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Premier Asset Management Group PLC is a retail asset management group with a focus on delivering investment outcomes for investors through relevant products and active management across its range of investment strategies, which include multi-asset, equity and absolute return funds. The Company offers a range of investment types, including mutual funds, closed-ended investment companies and a portfolio management service. The Company has a particular focus on multi-asset and income investment management, which addresses retail investor demand in these sectors. The Company has its presence as a multi-asset fund manager in the United Kingdom retail funds market based on net sales and assets under management (AUM). more »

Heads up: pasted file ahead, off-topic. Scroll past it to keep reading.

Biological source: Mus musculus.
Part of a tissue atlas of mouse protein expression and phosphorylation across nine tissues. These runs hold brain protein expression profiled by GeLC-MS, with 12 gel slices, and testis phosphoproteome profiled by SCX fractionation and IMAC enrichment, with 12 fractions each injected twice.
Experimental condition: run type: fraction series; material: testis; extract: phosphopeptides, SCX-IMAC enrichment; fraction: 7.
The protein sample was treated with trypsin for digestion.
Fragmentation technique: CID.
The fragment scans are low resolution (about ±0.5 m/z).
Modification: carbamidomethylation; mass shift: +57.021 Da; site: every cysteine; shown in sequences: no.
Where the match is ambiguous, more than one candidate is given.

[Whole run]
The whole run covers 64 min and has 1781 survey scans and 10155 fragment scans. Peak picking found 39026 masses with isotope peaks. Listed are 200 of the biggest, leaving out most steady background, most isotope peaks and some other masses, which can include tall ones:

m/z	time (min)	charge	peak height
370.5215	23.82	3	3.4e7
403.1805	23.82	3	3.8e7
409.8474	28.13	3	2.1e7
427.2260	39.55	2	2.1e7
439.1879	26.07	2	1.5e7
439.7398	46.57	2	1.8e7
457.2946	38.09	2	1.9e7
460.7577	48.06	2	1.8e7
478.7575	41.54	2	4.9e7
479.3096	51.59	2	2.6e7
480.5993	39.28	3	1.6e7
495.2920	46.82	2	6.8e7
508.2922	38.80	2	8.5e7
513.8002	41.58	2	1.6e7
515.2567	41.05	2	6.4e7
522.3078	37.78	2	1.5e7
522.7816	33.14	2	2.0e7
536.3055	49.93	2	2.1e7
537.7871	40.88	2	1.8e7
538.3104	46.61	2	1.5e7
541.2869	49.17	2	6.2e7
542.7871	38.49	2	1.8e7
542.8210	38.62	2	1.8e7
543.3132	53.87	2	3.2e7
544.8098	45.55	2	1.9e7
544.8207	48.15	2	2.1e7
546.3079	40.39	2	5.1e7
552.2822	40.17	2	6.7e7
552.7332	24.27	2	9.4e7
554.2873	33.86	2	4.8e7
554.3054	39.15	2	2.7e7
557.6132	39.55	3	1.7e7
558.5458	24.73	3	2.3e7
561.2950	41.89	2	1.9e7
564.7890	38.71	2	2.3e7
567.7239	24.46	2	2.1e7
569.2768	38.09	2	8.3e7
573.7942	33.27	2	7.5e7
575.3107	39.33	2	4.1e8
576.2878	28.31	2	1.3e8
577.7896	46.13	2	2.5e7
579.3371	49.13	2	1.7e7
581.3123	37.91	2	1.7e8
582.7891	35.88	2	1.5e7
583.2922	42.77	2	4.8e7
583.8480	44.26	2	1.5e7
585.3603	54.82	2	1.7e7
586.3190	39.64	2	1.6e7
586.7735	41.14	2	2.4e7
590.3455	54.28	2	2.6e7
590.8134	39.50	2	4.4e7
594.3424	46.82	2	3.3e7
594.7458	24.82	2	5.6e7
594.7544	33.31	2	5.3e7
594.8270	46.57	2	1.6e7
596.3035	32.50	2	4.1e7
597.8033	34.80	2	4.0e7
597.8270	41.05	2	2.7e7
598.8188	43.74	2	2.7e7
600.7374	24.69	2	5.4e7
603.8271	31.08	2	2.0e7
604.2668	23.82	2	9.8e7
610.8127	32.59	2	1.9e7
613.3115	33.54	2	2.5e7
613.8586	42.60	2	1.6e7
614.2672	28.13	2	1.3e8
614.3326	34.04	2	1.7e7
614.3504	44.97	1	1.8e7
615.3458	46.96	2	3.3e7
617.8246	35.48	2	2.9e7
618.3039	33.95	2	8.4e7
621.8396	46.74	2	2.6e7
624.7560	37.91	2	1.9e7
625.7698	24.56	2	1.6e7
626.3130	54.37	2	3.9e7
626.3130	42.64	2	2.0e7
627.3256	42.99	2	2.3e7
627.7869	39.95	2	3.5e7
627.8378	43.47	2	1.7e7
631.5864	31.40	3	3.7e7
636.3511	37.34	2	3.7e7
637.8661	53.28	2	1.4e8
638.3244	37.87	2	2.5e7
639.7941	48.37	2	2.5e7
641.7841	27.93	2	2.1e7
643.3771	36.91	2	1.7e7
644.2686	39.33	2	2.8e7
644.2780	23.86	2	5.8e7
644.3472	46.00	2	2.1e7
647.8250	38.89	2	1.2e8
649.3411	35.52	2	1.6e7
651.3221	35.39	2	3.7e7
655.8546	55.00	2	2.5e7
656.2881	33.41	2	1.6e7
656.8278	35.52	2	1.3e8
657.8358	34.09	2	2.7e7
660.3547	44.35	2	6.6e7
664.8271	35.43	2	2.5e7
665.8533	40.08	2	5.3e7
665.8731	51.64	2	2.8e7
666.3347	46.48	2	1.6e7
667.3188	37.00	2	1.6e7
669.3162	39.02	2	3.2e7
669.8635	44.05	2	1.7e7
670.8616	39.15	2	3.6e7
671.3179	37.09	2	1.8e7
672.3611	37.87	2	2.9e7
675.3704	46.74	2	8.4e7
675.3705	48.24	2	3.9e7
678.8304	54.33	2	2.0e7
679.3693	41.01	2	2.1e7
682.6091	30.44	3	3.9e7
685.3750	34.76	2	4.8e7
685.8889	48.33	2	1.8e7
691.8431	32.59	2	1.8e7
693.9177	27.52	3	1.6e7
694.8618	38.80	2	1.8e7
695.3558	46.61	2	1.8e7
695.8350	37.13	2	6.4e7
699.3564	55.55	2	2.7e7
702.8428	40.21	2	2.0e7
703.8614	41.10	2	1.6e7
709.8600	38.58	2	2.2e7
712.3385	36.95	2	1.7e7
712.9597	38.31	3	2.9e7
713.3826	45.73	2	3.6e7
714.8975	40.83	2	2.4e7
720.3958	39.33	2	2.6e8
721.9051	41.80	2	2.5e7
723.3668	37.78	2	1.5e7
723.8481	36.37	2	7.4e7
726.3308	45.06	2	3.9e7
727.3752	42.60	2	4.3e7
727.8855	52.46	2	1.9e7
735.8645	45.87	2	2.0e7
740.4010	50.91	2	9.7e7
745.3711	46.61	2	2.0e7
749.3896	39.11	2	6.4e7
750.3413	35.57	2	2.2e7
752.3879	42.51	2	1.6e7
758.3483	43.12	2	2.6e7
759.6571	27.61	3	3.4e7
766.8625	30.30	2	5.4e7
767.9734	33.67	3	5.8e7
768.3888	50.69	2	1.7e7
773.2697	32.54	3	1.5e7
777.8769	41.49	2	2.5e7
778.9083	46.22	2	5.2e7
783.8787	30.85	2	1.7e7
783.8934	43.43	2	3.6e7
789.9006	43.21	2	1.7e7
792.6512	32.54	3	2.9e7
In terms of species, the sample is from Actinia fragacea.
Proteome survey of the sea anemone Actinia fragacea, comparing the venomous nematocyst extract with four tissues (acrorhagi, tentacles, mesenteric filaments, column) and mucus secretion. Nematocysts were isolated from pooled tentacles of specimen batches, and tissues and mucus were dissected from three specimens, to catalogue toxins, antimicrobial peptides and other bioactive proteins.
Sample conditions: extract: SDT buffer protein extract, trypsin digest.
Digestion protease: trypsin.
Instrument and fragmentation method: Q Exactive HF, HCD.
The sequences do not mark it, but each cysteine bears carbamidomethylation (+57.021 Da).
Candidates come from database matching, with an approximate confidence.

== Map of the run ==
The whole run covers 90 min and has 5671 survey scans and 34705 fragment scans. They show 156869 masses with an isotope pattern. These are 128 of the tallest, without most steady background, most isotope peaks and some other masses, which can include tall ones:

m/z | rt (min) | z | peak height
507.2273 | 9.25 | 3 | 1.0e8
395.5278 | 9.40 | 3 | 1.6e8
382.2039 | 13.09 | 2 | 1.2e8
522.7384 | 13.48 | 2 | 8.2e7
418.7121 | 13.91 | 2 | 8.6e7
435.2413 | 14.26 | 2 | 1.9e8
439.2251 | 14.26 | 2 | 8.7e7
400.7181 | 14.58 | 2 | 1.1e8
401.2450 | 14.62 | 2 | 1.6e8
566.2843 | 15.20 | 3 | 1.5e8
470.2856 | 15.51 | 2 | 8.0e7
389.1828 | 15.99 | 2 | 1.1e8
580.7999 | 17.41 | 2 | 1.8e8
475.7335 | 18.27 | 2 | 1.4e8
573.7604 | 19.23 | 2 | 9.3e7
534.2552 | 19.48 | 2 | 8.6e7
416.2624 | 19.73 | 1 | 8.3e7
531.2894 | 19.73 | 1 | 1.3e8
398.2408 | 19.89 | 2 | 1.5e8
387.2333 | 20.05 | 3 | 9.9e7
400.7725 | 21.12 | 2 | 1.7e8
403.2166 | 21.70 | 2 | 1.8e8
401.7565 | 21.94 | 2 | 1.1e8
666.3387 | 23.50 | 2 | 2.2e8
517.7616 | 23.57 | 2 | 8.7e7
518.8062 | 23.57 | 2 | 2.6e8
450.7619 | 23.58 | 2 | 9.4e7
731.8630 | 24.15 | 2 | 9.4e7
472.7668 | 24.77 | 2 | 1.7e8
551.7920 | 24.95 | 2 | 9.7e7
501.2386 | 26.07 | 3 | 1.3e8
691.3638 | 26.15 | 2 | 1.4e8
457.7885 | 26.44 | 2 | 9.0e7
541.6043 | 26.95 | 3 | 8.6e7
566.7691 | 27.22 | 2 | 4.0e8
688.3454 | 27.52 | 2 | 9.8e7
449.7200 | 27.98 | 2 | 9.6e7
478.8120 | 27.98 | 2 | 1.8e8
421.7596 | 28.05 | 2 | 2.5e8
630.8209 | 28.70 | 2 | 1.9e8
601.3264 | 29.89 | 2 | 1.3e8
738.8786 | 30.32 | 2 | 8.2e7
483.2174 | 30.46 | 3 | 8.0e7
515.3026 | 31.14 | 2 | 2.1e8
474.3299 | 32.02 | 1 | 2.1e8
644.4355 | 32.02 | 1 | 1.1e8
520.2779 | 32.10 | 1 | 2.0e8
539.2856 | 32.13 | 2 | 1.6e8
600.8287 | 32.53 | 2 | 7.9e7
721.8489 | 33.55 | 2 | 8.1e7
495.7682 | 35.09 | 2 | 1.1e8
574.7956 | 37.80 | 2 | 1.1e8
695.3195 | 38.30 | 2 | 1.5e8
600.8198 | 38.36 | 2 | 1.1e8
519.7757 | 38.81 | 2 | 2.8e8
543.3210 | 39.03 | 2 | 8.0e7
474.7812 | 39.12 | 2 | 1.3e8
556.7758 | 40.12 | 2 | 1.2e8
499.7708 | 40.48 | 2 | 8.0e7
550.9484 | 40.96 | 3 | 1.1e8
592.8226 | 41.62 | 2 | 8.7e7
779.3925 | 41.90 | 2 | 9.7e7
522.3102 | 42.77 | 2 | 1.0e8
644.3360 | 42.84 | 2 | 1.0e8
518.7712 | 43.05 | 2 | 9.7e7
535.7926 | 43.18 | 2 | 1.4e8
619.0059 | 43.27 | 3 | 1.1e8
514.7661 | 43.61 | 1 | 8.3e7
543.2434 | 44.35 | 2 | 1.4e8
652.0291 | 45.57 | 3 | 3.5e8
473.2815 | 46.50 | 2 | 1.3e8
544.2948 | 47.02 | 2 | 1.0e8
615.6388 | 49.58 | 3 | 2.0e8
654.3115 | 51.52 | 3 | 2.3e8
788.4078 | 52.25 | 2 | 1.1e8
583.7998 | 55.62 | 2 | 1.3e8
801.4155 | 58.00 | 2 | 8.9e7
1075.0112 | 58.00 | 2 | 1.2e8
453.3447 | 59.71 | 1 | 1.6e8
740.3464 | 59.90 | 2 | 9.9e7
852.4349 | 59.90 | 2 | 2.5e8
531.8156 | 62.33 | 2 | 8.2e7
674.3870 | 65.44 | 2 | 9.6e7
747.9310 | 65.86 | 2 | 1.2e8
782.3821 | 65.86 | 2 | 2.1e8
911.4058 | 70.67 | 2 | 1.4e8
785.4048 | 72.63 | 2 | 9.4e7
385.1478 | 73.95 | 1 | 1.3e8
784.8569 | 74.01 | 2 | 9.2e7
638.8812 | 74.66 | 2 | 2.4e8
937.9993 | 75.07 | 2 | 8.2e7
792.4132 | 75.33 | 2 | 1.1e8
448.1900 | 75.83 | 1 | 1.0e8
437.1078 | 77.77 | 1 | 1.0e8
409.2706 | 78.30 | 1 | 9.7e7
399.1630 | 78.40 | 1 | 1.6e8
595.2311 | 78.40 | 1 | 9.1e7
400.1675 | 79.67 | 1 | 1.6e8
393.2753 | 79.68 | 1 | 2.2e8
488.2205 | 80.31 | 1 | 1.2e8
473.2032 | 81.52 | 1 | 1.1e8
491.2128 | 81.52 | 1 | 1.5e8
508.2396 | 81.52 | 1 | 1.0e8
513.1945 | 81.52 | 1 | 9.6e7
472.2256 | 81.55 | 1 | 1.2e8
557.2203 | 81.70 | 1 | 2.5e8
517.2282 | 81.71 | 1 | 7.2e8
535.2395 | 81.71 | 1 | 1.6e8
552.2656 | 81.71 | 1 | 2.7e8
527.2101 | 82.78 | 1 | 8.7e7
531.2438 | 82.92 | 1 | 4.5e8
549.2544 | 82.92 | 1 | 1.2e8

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Polar Capital Holdings plc is an investment management company. The Company is engaged in the provision of investment management and advisory services. The Company offers professional and institutional investors a range of geographical and sector investment opportunities. The Company offers fundamental funds diversified by asset class, geographical, sectoral specialization, strategy and structure. Its subsidiaries include Polar Capital Partners Limited, Polar Capital Partners (Jersey) Limited, Polar Capital (America) Corporation, Polar Capital Limited Liability Partnership and Polar Capital European Income Fund. more »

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21 Posts on this Thread show/hide all

iwright7 14th Dec '17 2 of 21

Intriguing to see that the Impax funds are following “sustainable” investment strategies and its quality return numbers are in line with the other Asset managers above. A spectacular tripling in the share price over in the last year has pushed the PE up to 21x, so a lot must be expected. Interesting choice Vegpatch.